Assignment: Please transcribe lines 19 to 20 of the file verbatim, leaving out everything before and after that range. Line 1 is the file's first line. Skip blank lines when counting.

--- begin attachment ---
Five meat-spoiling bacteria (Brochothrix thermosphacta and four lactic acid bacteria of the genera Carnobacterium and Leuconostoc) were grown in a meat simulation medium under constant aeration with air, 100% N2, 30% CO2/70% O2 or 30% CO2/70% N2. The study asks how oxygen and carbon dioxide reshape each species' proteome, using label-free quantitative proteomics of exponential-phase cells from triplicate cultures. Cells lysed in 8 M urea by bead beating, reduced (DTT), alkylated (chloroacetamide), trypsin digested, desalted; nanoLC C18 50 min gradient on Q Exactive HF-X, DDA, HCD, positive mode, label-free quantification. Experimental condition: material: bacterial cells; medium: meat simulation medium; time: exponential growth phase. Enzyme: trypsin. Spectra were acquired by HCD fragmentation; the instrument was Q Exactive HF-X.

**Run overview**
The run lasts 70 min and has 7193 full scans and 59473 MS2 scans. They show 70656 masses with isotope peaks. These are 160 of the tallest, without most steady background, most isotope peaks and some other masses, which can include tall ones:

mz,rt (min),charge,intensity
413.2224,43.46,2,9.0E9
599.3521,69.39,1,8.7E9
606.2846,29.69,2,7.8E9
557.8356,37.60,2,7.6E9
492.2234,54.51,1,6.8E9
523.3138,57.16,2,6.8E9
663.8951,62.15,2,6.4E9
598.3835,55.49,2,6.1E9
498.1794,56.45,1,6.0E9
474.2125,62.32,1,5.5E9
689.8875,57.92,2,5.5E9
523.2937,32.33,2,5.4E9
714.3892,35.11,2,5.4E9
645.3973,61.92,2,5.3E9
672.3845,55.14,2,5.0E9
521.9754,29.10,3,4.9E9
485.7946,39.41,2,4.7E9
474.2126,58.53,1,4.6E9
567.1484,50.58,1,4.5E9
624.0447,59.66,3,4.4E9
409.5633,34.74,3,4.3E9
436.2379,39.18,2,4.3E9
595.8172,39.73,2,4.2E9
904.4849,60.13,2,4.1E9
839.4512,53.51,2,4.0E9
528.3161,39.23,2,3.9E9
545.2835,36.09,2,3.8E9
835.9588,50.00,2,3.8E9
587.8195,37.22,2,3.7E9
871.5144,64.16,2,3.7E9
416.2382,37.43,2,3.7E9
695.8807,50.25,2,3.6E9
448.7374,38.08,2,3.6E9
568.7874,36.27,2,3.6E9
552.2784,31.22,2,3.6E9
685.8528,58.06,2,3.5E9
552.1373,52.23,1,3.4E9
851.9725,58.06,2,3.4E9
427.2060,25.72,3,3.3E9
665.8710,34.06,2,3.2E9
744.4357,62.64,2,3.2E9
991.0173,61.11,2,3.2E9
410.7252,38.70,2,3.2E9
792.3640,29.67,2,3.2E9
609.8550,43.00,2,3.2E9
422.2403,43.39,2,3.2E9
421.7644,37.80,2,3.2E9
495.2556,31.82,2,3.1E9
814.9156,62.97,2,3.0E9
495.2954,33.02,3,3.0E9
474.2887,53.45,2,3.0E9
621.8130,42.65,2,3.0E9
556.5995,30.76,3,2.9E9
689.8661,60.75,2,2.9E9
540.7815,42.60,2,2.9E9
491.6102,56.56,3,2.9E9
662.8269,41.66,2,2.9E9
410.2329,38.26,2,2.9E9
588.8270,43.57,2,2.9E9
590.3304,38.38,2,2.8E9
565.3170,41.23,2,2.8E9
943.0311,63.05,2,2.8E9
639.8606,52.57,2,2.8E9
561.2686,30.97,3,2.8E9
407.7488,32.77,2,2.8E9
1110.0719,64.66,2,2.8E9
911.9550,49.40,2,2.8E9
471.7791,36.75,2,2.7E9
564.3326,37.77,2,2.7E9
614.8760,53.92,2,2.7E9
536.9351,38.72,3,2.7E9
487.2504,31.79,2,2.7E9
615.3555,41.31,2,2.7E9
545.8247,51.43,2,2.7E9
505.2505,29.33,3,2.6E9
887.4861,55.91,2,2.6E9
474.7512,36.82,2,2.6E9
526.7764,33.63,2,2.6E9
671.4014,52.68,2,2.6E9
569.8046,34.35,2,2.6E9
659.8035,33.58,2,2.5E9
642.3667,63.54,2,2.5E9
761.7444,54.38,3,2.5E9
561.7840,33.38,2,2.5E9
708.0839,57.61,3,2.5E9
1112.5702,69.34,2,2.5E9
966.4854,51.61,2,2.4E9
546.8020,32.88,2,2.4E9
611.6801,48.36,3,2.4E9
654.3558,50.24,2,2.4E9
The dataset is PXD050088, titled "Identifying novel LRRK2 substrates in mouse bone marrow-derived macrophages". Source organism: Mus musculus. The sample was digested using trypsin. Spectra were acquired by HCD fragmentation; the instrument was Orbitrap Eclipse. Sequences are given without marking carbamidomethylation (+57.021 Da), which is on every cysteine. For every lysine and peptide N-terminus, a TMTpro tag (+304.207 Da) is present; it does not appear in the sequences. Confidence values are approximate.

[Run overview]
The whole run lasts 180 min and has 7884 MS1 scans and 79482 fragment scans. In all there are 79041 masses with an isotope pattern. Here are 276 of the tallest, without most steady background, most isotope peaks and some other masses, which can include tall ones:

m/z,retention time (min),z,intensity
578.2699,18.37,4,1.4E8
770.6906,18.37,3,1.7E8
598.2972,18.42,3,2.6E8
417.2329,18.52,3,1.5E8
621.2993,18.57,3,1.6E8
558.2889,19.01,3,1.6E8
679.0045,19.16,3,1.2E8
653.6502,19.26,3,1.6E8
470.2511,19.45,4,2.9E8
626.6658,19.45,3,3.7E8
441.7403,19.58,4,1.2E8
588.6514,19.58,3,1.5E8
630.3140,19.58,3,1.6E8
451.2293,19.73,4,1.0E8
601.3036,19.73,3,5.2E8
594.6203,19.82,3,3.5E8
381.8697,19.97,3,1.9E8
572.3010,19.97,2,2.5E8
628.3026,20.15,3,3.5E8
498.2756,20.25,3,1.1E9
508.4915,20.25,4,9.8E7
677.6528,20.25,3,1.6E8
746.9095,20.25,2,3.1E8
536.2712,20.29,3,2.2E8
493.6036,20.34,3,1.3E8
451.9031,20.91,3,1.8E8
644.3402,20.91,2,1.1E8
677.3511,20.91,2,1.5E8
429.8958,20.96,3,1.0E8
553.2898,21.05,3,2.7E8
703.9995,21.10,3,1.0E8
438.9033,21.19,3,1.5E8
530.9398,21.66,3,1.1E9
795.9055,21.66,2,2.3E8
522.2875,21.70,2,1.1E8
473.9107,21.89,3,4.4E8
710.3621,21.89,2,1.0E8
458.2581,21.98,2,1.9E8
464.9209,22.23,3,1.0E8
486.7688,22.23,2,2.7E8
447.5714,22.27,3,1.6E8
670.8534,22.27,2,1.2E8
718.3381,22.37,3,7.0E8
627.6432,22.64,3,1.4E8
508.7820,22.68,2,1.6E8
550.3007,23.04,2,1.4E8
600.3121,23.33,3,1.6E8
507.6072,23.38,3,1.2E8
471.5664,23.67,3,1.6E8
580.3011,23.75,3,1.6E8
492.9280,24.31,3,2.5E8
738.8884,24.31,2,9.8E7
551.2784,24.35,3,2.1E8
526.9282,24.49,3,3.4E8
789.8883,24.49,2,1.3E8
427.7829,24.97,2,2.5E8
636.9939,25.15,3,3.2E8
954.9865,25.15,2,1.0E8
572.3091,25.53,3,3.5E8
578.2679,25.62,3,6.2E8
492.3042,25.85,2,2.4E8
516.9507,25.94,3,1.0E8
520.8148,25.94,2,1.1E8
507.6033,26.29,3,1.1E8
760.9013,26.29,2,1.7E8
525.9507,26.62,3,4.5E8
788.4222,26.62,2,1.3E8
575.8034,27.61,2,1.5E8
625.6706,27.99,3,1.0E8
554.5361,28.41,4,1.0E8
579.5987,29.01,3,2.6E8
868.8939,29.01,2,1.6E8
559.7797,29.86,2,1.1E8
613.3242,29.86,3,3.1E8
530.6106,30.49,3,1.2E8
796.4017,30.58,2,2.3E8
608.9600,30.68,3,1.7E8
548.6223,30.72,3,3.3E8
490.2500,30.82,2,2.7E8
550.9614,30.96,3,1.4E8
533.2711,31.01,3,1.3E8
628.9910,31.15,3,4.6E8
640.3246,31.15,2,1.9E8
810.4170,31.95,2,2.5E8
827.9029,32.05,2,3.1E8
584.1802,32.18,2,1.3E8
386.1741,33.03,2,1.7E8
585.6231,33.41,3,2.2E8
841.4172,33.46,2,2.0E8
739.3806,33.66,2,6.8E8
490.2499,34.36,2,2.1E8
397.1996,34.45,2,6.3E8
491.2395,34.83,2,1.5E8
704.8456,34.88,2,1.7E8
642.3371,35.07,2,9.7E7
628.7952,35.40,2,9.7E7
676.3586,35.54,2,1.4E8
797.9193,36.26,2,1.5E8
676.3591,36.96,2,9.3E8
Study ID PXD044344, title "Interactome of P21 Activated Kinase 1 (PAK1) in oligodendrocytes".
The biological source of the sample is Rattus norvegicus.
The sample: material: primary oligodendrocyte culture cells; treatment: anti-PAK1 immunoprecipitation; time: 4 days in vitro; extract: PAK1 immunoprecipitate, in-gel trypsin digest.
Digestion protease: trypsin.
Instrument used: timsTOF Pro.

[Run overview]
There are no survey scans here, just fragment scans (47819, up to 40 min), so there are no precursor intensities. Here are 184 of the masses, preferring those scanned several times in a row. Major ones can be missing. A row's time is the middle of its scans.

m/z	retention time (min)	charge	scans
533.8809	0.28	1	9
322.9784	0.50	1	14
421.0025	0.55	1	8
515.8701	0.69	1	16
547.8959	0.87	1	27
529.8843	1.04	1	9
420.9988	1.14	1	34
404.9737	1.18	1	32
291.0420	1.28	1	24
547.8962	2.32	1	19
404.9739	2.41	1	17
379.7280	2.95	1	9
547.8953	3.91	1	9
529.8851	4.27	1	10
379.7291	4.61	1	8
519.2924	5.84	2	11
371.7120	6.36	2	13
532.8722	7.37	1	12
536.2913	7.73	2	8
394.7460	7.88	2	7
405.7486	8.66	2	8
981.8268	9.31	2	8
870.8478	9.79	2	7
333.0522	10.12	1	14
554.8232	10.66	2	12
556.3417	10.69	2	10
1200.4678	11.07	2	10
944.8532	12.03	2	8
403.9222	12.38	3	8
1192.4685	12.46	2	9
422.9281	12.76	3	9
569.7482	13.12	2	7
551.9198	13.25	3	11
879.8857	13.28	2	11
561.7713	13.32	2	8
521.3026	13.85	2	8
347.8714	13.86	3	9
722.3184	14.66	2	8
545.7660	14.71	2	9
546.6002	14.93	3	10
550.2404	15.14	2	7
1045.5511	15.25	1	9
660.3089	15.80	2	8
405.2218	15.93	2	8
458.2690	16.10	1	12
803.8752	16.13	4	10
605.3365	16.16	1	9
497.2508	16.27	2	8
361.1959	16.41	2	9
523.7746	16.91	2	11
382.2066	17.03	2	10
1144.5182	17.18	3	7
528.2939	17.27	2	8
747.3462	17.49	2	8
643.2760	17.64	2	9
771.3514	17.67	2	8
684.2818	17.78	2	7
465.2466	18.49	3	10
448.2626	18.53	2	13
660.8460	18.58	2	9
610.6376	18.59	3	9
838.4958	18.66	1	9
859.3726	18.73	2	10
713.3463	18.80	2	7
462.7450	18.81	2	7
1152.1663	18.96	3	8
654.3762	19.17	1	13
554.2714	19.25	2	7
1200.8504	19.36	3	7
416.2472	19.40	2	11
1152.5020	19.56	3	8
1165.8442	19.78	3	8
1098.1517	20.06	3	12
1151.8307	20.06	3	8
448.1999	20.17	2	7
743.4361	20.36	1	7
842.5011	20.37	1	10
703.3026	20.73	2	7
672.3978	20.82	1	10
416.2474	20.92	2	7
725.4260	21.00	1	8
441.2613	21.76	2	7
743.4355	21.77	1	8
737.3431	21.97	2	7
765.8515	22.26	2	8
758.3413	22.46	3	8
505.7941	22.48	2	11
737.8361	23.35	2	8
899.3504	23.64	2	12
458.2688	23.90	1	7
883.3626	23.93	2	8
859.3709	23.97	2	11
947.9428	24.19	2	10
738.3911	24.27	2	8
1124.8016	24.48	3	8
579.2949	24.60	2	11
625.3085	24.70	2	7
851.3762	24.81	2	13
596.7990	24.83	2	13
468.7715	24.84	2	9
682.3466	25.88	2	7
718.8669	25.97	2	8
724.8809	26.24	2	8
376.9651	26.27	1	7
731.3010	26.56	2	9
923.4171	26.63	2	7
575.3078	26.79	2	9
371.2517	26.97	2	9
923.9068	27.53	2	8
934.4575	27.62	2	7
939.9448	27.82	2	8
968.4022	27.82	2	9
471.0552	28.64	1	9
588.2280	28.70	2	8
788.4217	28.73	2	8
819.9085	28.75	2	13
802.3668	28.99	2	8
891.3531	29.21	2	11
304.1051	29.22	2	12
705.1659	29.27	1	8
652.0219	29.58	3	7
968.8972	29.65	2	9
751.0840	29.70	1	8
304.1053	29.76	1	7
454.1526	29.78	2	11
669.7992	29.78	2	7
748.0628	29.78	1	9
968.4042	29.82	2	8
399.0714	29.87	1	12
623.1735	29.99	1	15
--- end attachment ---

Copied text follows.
672.3845,55.14,2,5.0E9
521.9754,29.10,3,4.9E9